From the City of Melbourne
Nature Play at Royal Park is a part of the partnership project between City of Melbourne and the Victorian Department of Health and Human Services to re‐establish parkland on the former Royal Children’s Hospital site. The project is a prominent new gateway for Royal Park that responds directly to feedback from the community and the valued character of Royal Park. The seven Wurundjeri seasons of Melbourne are central to this new landscape, informing the structure, planting and play experiences of the space.
An extensive community engagement process encouraged input from locals, broader metropolitan Melbourne, and across the state, reflecting the regional role of the park, and the important relationship to new Royal Childrens Hospital (RCH). This engagement process drove the brief to include nature based play and be inviting and accessible to the whole community.
Engagement with children, young people, RCH patients and staff, and a range of other specialists in child development and play underpinned the project.
Unique to this process, was permission from the Wurundjeri to incorporate elements of the seven seasons in the design, and researched various sources to collate knowledge of the seasons. The project team was keen to explore these stories with children, to understand what parts of the story were most engaging.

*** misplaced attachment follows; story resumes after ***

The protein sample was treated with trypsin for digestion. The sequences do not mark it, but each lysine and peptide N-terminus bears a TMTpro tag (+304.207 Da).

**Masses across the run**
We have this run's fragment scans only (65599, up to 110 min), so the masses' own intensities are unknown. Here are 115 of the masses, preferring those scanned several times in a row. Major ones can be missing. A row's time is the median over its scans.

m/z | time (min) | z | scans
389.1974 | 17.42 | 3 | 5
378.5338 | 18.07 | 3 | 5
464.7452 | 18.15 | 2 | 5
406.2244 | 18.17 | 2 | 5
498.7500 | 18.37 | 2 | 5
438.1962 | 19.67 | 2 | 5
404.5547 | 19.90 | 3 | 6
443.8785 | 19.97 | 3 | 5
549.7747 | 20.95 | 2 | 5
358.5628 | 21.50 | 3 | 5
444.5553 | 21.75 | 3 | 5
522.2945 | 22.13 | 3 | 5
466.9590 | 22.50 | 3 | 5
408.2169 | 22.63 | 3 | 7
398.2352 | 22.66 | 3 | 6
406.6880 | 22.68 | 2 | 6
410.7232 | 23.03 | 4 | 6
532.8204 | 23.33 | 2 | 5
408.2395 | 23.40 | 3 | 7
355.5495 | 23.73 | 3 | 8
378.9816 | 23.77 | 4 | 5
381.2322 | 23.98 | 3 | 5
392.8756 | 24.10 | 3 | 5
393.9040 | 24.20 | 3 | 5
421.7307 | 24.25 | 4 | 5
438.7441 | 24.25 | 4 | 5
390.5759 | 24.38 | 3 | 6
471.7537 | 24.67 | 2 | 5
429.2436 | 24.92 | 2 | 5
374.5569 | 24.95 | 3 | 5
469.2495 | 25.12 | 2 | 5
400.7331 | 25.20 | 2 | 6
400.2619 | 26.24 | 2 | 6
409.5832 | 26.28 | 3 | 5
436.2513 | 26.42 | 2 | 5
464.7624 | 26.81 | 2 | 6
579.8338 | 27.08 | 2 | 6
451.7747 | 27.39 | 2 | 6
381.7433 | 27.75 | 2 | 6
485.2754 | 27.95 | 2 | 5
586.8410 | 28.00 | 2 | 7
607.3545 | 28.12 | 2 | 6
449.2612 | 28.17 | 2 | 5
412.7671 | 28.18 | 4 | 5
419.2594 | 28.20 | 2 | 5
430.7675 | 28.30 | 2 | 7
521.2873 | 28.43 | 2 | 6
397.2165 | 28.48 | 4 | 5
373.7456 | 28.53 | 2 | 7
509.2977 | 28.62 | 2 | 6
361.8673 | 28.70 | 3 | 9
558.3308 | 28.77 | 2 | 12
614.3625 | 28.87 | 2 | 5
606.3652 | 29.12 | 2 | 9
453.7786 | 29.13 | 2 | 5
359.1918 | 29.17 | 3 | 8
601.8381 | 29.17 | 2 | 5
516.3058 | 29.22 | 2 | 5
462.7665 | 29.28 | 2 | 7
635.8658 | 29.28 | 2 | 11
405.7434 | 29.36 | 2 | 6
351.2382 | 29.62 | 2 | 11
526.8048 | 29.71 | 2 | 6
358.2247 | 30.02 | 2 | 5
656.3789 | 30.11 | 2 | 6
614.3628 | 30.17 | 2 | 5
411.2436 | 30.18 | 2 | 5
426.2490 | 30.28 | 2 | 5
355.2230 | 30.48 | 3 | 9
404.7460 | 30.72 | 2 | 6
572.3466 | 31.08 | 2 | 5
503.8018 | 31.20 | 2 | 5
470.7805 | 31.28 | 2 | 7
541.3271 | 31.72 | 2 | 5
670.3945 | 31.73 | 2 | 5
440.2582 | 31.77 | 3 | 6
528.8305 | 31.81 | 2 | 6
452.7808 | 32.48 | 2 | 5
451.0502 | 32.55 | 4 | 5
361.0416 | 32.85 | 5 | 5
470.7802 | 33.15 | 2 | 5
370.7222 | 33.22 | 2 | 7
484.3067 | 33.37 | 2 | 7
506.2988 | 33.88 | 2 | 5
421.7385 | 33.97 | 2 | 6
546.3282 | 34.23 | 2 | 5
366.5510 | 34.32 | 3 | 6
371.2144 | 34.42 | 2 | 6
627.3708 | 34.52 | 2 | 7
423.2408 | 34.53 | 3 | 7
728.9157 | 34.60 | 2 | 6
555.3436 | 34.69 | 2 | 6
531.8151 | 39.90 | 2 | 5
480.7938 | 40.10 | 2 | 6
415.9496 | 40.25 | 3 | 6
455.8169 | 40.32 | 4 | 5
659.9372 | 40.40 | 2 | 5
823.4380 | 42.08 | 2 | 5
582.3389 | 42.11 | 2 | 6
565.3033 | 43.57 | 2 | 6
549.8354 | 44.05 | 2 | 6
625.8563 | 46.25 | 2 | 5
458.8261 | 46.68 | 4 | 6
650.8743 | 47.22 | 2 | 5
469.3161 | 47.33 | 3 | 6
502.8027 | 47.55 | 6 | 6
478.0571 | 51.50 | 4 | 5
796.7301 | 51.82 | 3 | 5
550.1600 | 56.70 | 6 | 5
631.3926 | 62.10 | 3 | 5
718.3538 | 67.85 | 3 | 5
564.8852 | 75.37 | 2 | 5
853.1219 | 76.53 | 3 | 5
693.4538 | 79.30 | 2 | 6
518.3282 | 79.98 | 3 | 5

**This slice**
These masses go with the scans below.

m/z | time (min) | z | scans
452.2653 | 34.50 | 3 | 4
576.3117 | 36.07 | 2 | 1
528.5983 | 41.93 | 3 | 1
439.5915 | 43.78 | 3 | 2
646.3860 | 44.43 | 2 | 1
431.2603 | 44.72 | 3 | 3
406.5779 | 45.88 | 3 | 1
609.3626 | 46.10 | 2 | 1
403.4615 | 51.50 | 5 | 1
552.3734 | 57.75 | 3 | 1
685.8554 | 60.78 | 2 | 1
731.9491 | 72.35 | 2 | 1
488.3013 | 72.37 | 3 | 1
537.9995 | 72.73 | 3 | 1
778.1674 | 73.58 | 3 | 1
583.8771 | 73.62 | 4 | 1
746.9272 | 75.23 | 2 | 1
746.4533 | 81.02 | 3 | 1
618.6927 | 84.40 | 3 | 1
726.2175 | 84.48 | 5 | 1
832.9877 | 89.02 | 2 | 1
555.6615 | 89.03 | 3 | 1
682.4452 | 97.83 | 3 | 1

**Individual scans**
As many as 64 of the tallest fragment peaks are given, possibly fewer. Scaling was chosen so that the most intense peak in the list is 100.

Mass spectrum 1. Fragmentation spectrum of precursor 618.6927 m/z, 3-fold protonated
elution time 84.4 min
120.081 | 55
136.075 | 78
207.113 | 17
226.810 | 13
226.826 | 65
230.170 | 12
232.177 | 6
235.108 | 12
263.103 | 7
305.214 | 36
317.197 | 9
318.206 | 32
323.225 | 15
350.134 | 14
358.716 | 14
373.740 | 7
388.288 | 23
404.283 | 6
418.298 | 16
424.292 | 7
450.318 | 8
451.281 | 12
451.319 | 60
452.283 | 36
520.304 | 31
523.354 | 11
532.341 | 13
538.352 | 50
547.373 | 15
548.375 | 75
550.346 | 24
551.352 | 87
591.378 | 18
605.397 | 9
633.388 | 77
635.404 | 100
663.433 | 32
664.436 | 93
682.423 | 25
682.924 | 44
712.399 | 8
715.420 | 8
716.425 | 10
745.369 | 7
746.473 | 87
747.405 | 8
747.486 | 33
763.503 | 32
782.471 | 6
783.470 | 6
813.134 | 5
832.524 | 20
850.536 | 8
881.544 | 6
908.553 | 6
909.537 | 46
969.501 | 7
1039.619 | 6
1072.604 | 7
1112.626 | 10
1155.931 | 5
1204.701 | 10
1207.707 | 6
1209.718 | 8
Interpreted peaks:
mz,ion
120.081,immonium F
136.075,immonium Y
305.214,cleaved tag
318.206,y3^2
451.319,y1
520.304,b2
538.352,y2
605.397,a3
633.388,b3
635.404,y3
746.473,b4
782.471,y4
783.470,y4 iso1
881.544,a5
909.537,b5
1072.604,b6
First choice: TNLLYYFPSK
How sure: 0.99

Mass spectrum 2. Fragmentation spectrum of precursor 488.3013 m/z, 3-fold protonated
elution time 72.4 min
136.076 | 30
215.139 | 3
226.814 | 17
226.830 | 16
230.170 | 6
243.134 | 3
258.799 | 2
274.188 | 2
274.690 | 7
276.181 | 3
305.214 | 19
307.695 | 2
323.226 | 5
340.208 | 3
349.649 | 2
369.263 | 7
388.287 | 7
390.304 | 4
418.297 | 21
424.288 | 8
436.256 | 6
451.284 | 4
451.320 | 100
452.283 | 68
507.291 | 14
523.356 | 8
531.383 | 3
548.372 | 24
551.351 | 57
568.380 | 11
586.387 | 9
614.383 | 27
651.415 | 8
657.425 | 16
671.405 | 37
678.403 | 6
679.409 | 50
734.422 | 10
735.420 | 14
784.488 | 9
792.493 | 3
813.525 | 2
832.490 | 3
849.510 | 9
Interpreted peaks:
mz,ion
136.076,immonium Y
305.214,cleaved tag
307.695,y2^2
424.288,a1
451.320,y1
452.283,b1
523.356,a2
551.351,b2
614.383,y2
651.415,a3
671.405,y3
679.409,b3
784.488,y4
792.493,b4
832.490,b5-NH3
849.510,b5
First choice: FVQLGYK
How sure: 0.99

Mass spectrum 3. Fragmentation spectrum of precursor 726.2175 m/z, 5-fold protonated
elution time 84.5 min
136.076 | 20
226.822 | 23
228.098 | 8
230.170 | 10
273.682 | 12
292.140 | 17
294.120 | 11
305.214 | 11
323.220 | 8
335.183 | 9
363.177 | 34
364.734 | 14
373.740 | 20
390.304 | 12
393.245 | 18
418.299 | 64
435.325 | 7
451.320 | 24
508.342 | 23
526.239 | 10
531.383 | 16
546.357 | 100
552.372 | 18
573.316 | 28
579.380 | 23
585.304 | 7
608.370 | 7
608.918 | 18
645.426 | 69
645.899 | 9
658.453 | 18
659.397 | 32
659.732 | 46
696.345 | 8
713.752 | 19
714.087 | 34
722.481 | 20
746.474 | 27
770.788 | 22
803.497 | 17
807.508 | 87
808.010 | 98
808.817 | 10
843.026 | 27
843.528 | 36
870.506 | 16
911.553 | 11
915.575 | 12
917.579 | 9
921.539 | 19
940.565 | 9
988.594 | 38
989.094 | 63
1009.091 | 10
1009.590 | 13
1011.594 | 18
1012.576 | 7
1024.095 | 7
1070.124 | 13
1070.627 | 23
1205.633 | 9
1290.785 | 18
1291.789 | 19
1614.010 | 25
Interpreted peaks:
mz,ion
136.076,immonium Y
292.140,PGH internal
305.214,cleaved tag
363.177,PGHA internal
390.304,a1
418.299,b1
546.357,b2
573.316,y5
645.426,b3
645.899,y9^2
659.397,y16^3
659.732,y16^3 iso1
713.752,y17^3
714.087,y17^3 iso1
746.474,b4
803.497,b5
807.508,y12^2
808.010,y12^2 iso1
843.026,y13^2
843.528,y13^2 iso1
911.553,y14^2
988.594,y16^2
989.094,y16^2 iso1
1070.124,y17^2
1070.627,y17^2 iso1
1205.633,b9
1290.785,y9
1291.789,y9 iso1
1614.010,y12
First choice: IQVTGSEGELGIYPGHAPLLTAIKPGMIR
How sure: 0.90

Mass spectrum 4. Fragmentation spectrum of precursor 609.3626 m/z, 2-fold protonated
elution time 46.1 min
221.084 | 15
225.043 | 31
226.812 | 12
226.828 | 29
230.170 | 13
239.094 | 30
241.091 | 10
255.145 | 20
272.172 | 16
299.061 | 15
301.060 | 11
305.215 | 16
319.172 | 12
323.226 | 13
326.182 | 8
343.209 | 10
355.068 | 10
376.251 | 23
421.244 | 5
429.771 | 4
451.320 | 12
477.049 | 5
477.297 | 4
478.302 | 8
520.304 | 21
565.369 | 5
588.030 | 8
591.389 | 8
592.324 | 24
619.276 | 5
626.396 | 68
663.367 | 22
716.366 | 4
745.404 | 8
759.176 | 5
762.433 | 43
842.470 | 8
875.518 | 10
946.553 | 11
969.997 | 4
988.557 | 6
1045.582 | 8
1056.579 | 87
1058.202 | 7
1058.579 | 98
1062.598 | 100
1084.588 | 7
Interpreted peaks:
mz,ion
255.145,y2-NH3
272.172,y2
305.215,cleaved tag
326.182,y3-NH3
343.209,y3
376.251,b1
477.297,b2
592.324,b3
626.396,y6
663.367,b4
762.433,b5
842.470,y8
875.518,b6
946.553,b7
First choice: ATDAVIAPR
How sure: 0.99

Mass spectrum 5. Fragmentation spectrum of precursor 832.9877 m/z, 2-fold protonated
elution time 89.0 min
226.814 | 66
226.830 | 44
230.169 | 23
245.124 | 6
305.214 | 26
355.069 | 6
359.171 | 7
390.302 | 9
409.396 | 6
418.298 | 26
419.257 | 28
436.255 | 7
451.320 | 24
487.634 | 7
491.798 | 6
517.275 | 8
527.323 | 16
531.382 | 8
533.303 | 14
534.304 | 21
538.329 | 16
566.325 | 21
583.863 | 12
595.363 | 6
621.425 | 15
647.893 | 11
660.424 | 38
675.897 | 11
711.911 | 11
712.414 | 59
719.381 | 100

The result is an engaging corner of Royal Park that is rich in experience. It offers meandering paths, open flexible lawn spaces, places to gather and meet, to reflect and retreat, and connection with big skies. It centres around active and imaginative play spaces built upon the new landform of hills, gullies, grasslands and creeks, connecting with the existing parkland in two distinct ways.
The grassy mound provides a backdrop to the new space creating an invitation to explore the expanses of Royal Park or just roll down the hill. It celebrates the dramatic nature of Royal Park with long views up to the grassland circle and of the contrasting view back to the city skyline. On a more intimate scale, the gully spaces are set up against the existing woodland to embed these within the vegetation fabric of the park which has encouraged play activity to extend into the unstructured spaces of the broader parkland.
Children of all ages are encouraged to scramble and climb, get wet and dirty, and be challenged. People of differing needs are considered, with special attention paid to how the space could be inclusive and allow people to be and play together. It is not unusual to see a medical team wheeling a patient in a hospital bed up to the edge of the water play.
Designed to evolve over time, users are invited to look deeper to see the layers and seasonal change within the landscape. This approach has had real resonance with the people of Melbourne and beyond, building appreciation, engagement and respect for the space.
From a strategic and horticultural perspective, building a resilient landscape has been a priority, allowing the space to provide a legacy for current and future generations.
The new space connects inner city children with nature through play and education has been central to the new space, fostering appreciation of the environment in association with Park Ranger programs, building knowledge and ensuring that future generations become active stewards of the natural environment.